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Module 1: Introduction to EEG (ICETAP)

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ICETAP EEG

on 11 January 2015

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Transcript of Module 1: Introduction to EEG (ICETAP)

Module 1: Introduction to EEG
Answer: C
Answer: C
1. Why EEG in anesthesia?
2. History of EEG
3. EEG Montage
The following 3 ECG leads are potentially helpful for what?

A. I, II and III for right bundle branch block

B. I, V, and VI for mild hypokalemia

C. II, IV and V for rhythm & ischemia

D. I, IV and V for RV hypertrophy

E. Don’t know

The following 3 ECG leads are potentially helpful for what?

A. I, II and III for right bundle branch block

B. I, V, and VI for mild hypokalemia

C. II, IV and V for rhythm & ischemia

D. I, IV and V for RV hypertrophy

E. Don’t know


The Motivation for the EEG

1.     The brain is a primary target organ of GA

2.     The field has not established a standard monitor for the brain.

3.     The EEG provides useful information during anesthesia, including surrogacy of unawareness.

4.     Training in EEG interpretation is unstructured and truncated in many training programs.

5.     EEG plug and play modules are available with most intraoperative monitors.

Which montage do you use
when you use a BIS?
What is Montage?

The placement of the electrodes.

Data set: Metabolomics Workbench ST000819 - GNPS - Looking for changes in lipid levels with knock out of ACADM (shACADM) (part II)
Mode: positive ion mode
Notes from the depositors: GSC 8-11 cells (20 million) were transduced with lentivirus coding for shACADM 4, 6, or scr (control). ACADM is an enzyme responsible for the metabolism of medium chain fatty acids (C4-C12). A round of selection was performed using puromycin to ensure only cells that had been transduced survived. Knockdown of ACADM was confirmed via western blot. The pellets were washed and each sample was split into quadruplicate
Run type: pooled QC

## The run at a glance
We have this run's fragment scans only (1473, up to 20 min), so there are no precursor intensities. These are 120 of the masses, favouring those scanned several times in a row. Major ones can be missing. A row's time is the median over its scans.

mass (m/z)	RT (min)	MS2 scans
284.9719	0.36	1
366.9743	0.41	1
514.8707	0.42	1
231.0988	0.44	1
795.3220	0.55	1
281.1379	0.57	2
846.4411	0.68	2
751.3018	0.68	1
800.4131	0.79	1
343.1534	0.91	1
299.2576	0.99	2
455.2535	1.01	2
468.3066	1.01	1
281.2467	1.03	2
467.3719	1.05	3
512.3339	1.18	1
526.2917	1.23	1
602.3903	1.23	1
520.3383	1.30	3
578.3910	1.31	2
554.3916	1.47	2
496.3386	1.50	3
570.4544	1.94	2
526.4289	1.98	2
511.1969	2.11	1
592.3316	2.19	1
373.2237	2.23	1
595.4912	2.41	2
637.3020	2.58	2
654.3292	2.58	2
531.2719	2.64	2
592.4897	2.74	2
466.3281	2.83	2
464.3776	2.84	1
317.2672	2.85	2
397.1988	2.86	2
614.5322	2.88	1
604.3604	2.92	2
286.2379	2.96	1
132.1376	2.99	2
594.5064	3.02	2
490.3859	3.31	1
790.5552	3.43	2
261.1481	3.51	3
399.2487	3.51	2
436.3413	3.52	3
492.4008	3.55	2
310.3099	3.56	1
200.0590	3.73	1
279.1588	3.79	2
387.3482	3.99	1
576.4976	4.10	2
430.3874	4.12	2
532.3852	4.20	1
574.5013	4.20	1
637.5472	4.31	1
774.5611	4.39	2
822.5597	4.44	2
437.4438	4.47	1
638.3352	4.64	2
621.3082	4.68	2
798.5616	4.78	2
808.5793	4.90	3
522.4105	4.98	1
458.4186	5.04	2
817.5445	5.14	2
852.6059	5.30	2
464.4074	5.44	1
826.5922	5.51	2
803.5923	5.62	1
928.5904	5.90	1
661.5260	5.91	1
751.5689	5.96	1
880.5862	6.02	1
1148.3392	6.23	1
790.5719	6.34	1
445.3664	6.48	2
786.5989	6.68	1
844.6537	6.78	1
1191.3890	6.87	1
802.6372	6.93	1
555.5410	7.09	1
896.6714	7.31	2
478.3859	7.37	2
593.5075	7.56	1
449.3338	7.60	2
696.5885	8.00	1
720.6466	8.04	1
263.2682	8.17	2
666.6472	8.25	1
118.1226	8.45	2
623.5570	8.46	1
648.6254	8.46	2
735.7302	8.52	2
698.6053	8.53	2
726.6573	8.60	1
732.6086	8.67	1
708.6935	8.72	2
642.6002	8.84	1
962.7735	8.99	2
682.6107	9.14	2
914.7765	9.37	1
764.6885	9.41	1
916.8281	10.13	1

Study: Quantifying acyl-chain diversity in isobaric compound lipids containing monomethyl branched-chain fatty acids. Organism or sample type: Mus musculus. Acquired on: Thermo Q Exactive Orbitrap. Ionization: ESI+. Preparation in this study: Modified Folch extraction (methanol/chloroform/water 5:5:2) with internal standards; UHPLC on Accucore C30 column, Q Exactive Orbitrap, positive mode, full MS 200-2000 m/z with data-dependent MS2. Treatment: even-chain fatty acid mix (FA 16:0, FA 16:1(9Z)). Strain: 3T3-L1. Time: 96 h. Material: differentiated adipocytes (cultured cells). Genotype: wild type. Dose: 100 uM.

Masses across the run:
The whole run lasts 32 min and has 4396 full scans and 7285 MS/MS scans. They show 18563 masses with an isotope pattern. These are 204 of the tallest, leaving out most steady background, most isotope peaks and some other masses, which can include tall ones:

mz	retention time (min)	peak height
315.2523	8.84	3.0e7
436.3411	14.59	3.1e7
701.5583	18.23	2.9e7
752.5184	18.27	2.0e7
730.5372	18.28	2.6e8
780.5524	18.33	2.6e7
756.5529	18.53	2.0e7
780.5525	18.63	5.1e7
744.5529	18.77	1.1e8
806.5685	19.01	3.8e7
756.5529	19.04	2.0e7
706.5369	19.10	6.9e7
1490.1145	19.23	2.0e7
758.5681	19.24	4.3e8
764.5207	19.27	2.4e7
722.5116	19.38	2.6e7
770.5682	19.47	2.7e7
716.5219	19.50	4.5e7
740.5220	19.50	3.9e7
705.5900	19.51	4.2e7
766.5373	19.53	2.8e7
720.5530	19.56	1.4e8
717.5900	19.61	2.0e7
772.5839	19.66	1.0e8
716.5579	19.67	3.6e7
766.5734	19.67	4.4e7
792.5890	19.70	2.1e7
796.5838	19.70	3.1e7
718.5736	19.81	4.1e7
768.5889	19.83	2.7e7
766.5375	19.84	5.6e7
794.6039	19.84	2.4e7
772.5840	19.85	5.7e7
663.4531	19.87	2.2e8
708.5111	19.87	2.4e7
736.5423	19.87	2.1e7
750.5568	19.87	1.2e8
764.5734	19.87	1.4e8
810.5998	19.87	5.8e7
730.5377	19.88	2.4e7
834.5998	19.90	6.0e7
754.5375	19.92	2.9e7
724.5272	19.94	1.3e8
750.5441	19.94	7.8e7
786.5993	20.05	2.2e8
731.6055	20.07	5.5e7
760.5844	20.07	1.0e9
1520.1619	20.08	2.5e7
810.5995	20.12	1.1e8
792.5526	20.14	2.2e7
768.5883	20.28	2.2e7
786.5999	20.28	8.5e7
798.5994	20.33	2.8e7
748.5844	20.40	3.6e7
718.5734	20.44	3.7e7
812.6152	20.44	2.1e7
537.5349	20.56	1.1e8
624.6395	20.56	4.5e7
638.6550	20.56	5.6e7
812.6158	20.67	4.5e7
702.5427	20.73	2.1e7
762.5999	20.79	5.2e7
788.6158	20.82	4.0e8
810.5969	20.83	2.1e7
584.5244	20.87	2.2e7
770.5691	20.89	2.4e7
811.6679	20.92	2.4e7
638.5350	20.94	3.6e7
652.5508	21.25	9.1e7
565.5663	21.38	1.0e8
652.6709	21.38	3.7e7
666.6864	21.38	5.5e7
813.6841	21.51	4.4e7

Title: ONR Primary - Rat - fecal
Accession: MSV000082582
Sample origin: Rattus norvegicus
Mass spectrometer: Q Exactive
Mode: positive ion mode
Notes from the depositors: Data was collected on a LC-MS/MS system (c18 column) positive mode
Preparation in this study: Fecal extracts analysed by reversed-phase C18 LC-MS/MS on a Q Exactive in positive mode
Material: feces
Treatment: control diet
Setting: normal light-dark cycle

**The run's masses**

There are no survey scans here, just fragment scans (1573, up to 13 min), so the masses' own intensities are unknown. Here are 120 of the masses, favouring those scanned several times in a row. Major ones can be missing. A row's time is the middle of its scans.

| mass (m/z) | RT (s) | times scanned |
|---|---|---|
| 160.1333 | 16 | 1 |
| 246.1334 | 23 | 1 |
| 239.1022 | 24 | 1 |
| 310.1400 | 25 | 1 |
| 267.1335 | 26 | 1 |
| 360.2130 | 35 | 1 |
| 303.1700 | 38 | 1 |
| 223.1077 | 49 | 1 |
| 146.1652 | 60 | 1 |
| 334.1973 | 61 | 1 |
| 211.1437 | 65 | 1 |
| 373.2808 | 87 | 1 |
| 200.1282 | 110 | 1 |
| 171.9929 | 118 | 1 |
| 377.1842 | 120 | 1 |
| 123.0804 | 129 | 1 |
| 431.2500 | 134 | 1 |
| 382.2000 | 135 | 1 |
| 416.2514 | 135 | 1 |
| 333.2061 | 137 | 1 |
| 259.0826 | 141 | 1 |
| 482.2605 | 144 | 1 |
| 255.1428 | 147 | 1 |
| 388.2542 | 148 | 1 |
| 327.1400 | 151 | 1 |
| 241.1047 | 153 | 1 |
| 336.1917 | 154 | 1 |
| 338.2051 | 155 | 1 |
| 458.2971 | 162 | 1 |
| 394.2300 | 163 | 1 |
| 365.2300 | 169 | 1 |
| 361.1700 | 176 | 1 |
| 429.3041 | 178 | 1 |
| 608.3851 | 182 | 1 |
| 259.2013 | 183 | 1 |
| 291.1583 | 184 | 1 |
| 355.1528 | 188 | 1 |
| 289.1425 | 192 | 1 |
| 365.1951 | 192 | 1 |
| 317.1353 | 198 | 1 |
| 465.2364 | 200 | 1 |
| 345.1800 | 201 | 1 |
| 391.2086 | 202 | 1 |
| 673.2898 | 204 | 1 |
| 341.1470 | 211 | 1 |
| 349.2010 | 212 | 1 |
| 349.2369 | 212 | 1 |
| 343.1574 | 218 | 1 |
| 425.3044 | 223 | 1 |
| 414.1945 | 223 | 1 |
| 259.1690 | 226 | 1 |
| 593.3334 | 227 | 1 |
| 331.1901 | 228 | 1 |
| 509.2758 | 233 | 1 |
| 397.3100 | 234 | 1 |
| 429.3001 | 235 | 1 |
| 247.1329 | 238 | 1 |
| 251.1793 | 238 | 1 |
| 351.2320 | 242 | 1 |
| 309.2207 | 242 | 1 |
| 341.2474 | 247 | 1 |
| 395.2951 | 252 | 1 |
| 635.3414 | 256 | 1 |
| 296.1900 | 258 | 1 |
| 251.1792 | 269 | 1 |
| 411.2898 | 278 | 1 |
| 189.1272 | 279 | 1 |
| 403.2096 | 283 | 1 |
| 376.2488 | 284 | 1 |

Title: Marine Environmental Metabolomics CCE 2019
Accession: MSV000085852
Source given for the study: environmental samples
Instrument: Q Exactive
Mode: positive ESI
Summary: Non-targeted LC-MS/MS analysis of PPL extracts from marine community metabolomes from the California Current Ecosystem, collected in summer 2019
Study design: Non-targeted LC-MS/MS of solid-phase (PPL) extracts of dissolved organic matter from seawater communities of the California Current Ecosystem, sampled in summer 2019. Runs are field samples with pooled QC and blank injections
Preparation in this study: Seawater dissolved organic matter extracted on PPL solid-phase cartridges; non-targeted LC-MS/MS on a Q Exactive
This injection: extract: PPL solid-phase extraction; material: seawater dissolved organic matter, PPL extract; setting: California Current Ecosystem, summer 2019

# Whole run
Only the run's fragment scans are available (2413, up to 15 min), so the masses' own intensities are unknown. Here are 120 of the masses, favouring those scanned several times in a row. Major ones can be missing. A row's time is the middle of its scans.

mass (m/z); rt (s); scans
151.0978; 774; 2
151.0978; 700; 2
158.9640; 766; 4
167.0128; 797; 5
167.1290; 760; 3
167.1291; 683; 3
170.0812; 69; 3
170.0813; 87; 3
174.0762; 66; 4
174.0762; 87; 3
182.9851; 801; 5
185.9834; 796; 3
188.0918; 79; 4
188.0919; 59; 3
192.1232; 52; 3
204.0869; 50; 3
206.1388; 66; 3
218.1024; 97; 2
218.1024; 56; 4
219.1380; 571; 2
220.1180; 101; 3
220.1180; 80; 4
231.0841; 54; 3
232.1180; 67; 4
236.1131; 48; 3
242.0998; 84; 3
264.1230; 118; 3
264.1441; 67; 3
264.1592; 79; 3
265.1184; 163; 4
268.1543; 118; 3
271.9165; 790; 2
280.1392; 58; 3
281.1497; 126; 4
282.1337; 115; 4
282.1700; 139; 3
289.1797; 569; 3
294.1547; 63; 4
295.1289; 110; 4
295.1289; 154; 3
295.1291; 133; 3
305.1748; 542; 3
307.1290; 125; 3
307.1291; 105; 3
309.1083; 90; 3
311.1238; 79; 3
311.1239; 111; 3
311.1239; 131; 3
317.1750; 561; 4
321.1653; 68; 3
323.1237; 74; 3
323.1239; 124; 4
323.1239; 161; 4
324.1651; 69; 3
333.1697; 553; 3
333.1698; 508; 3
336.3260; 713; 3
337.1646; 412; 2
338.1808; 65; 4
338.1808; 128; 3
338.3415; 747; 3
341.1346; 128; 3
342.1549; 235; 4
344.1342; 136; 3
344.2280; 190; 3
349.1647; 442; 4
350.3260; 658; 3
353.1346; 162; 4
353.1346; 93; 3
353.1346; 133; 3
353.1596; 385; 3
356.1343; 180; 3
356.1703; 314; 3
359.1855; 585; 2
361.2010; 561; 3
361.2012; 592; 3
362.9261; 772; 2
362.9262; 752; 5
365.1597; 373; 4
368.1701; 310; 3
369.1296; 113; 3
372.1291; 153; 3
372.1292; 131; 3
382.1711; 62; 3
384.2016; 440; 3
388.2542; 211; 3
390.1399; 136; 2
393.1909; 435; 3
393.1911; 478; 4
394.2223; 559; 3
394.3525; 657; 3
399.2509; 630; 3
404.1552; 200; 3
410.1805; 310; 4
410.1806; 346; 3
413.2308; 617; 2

Bipolar montage: two electrodes per channel; a reference electrode for each channel.

Referential montage: a common reference electrode for all the channels.

http://www.medicine.mcgill.ca/physio/vlab/biomed_signals/eeg_n.htm



4. EEG Waveforms
Beta (12-30+ Hz.)

Seen on both sides in symmetrical distribution & is most evident frontally.
Accentuated by sedative-hypnotic drugs especially benzodiazepines & the barbiturates.
May be absent or reduced in areas of cortical damage.
A normal rhythm.
Dominant rhythm in patients who are alert / anxious / have eyes open.

http://www.medicine.mcgill.ca/physio/vlab/biomed_signals/eeg_n.htm

Alpha (8-12 Hz.)

Best seen in posterior regions, being higher in amplitude on the dominant side.
Appears when closing the eyes & relaxing, & disappears when opening the eyes or alerting by any mechanism (thinking, calculating).
Major rhythm in normal relaxed adults.
Present during most of life especially after the 13th yr

http://www.medicine.mcgill.ca/physio/vlab/biomed_signals/eeg_n.htm

Theta (4-8 Hz.)

Normal in children up to 13 years & in sleep but abnormal in awake adults

Manifestation of focal subcortical lesions

Generalized distribution in diffuse disorders such as metabolic encephalopathy / some instances of hydrocephalus.

http://www.medicine.mcgill.ca/physio/vlab/biomed_signals/eeg_n.htm

Delta (0-4 Hz.)

Dominant rhythm in infants up to 1 yr & in stages 3 and 4 of sleep.
Focal with subcortical lesions.
General distribution with diffuse lesions, metabolic encephalopathy hydrocephalus or deep midline lesions.
Usually most prominent frontally in adults (e.g. FIRDA - Frontal Intermittent Rhythmic Delta) & posteriorly in children e.g. OIRDA - Occipital Intermittent Rhythmic Delta).

http://www.medicine.mcgill.ca/physio/vlab/biomed_signals/eeg_n.htm

Morphology

Monomorphic: composed of one dominant activity
Polymorphic: multiple frequencies combine to form a complex waveform.
Sinusoidal: Resembling sine waves.
Transient: Isolated wave distinctly different from background activity.

http://www.medicine.mcgill.ca/physio/vlab/biomed_signals/eeg_n.htm


5. EEG Examples
6. Sleep, anesthesia, and EEG
7. EEG frequencies and burst suppression
Content and Lecture by: Michael Avidan
Prezi by: Andrew Park
Full transcript